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FriedEgg

FriedEgg

Greybeard - Brian W. Aldiss This is a story of one man's attempt to survive in a post apocalyptic world.

Post apocalyptic stories seem to fall into one of two categories. Either humanity is humbled by some huge disaster that nature has thrown at us or else humanity is the victim of its own foolishness, a disaster of its own making. This story falls very much in the latter category.

The nature of the catastrophe is this: An accident whilst nuclear testing in space has somehow raised the radiation level on earth to the extent that it has either sterilized everyone or only allowed horrifically deformed monstrosities to be born which were at first eugenically eradicated and then later fought over as it became apparent that in them lay humanity's only hope for the future. Consequently, society has collapsed and the population is aging with the youngest people being at least 60.

It uses a somewhat tired premise in that humanity has attempted to wield a technology beyond our ability to safely control and which led to our own downfall. Although it is more than that; it is a lament against Aldiss' own age: "It was really the generation before hers that was more to blame, the people who were grown up when she was born, the millions who were adults during the 1960's and 70's. They had known all about war and destruction and nuclear power and radiation and death - it was all second nature to them. But they never renounced it."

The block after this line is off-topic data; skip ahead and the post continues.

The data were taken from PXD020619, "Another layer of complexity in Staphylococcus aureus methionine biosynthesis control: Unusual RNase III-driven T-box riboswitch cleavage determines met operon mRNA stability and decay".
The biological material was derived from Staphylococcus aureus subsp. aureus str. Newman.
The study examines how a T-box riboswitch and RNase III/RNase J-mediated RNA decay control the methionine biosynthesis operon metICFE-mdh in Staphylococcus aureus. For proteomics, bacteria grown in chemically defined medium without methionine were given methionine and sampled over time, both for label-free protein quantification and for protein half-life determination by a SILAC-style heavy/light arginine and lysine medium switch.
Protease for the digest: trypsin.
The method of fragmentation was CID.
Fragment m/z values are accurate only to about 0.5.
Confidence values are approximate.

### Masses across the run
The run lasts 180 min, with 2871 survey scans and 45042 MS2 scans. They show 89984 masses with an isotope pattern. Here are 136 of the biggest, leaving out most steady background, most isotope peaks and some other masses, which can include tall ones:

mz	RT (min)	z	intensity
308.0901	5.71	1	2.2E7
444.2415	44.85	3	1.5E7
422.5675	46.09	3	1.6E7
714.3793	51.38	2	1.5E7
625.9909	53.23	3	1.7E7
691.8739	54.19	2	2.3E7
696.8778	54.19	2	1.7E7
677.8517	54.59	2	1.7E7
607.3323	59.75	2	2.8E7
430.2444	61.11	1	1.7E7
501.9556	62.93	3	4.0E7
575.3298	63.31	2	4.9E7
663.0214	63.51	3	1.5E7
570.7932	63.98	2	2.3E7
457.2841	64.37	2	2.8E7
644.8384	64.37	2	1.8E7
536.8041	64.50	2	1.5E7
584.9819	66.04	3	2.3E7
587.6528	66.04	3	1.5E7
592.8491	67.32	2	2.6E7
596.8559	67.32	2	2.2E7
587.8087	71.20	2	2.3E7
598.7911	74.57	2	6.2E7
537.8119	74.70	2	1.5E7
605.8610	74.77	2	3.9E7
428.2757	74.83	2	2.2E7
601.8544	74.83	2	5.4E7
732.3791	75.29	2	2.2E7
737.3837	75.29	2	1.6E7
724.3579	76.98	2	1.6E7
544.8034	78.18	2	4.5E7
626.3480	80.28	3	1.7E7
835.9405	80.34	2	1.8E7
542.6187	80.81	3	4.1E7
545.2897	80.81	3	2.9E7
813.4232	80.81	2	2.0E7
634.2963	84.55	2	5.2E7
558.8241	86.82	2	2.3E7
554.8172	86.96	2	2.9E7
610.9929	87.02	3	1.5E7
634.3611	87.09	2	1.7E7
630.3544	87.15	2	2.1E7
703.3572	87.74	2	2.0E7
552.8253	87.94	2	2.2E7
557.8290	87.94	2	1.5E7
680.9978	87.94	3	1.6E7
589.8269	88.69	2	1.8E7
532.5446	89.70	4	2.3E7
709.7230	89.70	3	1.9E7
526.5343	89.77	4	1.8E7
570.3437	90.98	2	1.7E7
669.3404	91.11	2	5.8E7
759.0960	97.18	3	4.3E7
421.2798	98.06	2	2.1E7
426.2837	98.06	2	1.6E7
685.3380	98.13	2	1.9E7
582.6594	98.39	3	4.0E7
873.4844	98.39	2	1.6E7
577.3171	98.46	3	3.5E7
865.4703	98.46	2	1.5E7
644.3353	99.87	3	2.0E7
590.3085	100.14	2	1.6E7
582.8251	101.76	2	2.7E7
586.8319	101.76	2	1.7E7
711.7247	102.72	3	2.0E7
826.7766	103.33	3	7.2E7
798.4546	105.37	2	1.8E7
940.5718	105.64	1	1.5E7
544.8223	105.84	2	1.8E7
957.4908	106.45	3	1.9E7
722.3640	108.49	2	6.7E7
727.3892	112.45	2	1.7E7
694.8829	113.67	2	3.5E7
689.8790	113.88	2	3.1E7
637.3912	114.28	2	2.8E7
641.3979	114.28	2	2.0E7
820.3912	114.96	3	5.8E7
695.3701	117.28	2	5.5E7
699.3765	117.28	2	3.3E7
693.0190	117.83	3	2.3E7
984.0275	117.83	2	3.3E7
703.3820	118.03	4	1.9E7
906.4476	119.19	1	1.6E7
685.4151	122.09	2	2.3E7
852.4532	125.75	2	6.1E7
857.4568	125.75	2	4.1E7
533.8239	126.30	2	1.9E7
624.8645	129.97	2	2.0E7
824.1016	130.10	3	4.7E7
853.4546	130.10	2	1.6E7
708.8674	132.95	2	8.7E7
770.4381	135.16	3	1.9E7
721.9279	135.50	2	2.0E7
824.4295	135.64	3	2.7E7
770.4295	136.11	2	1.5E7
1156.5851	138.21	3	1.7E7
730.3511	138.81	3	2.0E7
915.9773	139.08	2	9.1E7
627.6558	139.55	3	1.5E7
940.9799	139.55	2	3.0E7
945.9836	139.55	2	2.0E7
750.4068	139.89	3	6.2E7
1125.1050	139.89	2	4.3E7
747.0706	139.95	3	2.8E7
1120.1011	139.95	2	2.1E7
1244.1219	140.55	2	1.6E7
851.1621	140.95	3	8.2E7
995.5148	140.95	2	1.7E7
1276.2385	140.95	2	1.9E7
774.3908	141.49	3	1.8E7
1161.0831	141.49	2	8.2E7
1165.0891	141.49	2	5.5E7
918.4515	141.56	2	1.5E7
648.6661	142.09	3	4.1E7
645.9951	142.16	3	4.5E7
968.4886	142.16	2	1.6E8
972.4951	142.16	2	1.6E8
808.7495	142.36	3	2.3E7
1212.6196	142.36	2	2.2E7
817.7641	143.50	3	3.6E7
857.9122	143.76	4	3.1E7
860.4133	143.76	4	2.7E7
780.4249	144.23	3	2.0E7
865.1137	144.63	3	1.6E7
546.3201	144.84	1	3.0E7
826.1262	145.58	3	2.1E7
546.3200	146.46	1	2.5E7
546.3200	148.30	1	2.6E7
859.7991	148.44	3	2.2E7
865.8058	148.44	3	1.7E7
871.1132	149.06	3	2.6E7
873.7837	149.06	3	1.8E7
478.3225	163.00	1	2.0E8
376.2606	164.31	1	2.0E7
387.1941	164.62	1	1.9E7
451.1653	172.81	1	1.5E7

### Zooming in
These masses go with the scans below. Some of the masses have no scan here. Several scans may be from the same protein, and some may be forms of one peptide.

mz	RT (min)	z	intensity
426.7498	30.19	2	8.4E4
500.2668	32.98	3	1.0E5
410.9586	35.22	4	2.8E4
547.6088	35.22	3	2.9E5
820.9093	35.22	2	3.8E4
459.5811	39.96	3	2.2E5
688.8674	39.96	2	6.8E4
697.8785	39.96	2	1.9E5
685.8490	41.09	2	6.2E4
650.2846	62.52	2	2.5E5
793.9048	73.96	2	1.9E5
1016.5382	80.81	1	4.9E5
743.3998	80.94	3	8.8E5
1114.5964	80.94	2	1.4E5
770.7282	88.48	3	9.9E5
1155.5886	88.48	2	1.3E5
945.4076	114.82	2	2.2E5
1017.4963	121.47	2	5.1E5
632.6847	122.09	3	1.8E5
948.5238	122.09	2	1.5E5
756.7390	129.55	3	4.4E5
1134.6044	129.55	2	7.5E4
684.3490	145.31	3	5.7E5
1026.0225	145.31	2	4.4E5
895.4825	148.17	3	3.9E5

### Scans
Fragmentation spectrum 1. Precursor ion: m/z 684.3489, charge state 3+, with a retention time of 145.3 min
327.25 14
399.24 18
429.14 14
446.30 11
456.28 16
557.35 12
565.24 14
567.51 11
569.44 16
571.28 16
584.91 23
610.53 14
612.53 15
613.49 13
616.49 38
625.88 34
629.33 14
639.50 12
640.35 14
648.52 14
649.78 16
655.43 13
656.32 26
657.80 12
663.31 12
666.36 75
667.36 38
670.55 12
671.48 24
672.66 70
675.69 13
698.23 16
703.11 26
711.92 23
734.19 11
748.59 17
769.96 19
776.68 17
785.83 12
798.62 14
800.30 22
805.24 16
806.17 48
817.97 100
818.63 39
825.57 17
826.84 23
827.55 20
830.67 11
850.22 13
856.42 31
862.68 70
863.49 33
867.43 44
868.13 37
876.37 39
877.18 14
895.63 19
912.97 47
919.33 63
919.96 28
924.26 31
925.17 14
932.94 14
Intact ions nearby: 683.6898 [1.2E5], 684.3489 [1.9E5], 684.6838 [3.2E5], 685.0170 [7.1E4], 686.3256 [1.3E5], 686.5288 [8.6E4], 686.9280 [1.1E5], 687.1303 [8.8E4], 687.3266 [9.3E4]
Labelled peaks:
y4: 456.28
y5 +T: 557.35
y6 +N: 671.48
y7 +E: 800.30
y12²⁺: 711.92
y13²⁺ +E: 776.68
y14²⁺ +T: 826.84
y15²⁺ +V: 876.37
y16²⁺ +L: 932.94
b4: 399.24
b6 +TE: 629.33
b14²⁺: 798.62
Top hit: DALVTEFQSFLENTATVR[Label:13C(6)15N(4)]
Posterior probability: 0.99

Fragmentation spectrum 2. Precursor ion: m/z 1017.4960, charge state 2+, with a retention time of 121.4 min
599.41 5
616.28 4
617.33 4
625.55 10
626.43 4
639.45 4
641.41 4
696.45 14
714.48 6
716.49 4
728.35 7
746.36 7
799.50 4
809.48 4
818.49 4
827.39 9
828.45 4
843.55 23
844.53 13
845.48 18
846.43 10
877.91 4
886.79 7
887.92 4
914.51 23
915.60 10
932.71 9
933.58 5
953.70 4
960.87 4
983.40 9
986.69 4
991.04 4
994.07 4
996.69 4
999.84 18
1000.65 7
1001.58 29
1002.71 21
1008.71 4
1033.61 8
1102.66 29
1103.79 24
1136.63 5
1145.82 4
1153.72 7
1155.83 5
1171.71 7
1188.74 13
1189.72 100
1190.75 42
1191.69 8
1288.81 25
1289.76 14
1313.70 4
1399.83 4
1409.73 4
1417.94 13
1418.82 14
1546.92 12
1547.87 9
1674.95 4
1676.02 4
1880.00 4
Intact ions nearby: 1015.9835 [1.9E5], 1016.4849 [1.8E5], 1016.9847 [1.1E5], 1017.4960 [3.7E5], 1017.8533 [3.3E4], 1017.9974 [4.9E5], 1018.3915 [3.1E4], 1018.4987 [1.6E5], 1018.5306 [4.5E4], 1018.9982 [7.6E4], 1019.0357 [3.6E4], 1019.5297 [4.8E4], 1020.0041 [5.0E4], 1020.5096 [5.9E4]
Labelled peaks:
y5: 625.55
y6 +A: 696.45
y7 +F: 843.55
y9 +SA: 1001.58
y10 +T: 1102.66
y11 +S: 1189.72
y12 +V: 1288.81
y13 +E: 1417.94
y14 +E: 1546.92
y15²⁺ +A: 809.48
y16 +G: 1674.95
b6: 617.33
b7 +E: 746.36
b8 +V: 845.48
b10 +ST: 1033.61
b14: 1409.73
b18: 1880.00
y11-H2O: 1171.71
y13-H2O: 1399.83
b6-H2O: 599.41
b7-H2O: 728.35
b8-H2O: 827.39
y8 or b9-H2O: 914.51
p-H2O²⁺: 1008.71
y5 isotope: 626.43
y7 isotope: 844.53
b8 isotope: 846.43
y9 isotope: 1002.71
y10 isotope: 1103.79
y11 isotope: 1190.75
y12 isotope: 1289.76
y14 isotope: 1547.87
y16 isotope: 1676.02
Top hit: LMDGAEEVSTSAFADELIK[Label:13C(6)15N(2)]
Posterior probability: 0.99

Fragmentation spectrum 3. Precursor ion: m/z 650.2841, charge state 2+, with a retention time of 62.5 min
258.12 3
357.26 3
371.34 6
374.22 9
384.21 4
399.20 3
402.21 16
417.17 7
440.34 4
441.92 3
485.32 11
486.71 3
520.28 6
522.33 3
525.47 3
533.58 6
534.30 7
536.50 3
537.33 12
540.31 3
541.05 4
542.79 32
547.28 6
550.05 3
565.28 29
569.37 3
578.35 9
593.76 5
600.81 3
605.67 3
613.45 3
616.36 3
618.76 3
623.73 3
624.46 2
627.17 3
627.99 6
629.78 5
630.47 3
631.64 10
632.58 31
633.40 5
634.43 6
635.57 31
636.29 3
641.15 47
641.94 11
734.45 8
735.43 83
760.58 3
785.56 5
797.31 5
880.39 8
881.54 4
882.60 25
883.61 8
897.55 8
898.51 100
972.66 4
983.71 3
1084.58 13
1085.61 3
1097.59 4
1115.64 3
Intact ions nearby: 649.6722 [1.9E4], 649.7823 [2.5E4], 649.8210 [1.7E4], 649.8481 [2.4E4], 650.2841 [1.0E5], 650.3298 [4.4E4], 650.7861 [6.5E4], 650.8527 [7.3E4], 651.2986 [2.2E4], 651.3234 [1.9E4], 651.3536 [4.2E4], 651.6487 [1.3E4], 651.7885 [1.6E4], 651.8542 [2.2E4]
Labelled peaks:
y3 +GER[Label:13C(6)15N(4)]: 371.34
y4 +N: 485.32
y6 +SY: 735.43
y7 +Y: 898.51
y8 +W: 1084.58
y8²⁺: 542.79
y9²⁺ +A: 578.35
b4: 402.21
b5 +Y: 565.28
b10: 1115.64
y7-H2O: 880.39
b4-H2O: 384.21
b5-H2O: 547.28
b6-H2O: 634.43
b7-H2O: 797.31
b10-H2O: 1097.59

The story's misanthropy goes deeper than that. Our society was so deeply flawed and corrupt that the disaster was almost a blessing, clearing the slate and allowing us to regain our humanity. As one character suggests: "Have you thought of the world we were born in, and what it would have grown into had not that unfortunate little radiation experiment run amok? Would it not have been a world too complex, too impersonal, for the likes of us to flourish in?" He adds: "Is not this rag-taggle present preferable to that other mechanized, organized, deodorized present that we might have found ourselves in, simply because in this present we can live on a human scale?"

All in all it is a kind of rambling tale with no conventional form of plot and conclusion to be reached at the end. This is more a mediation on the time and follows a brief transition of Greybeard as he follows his dream. Not much in the way of action but it certainly gives you plenty to think about.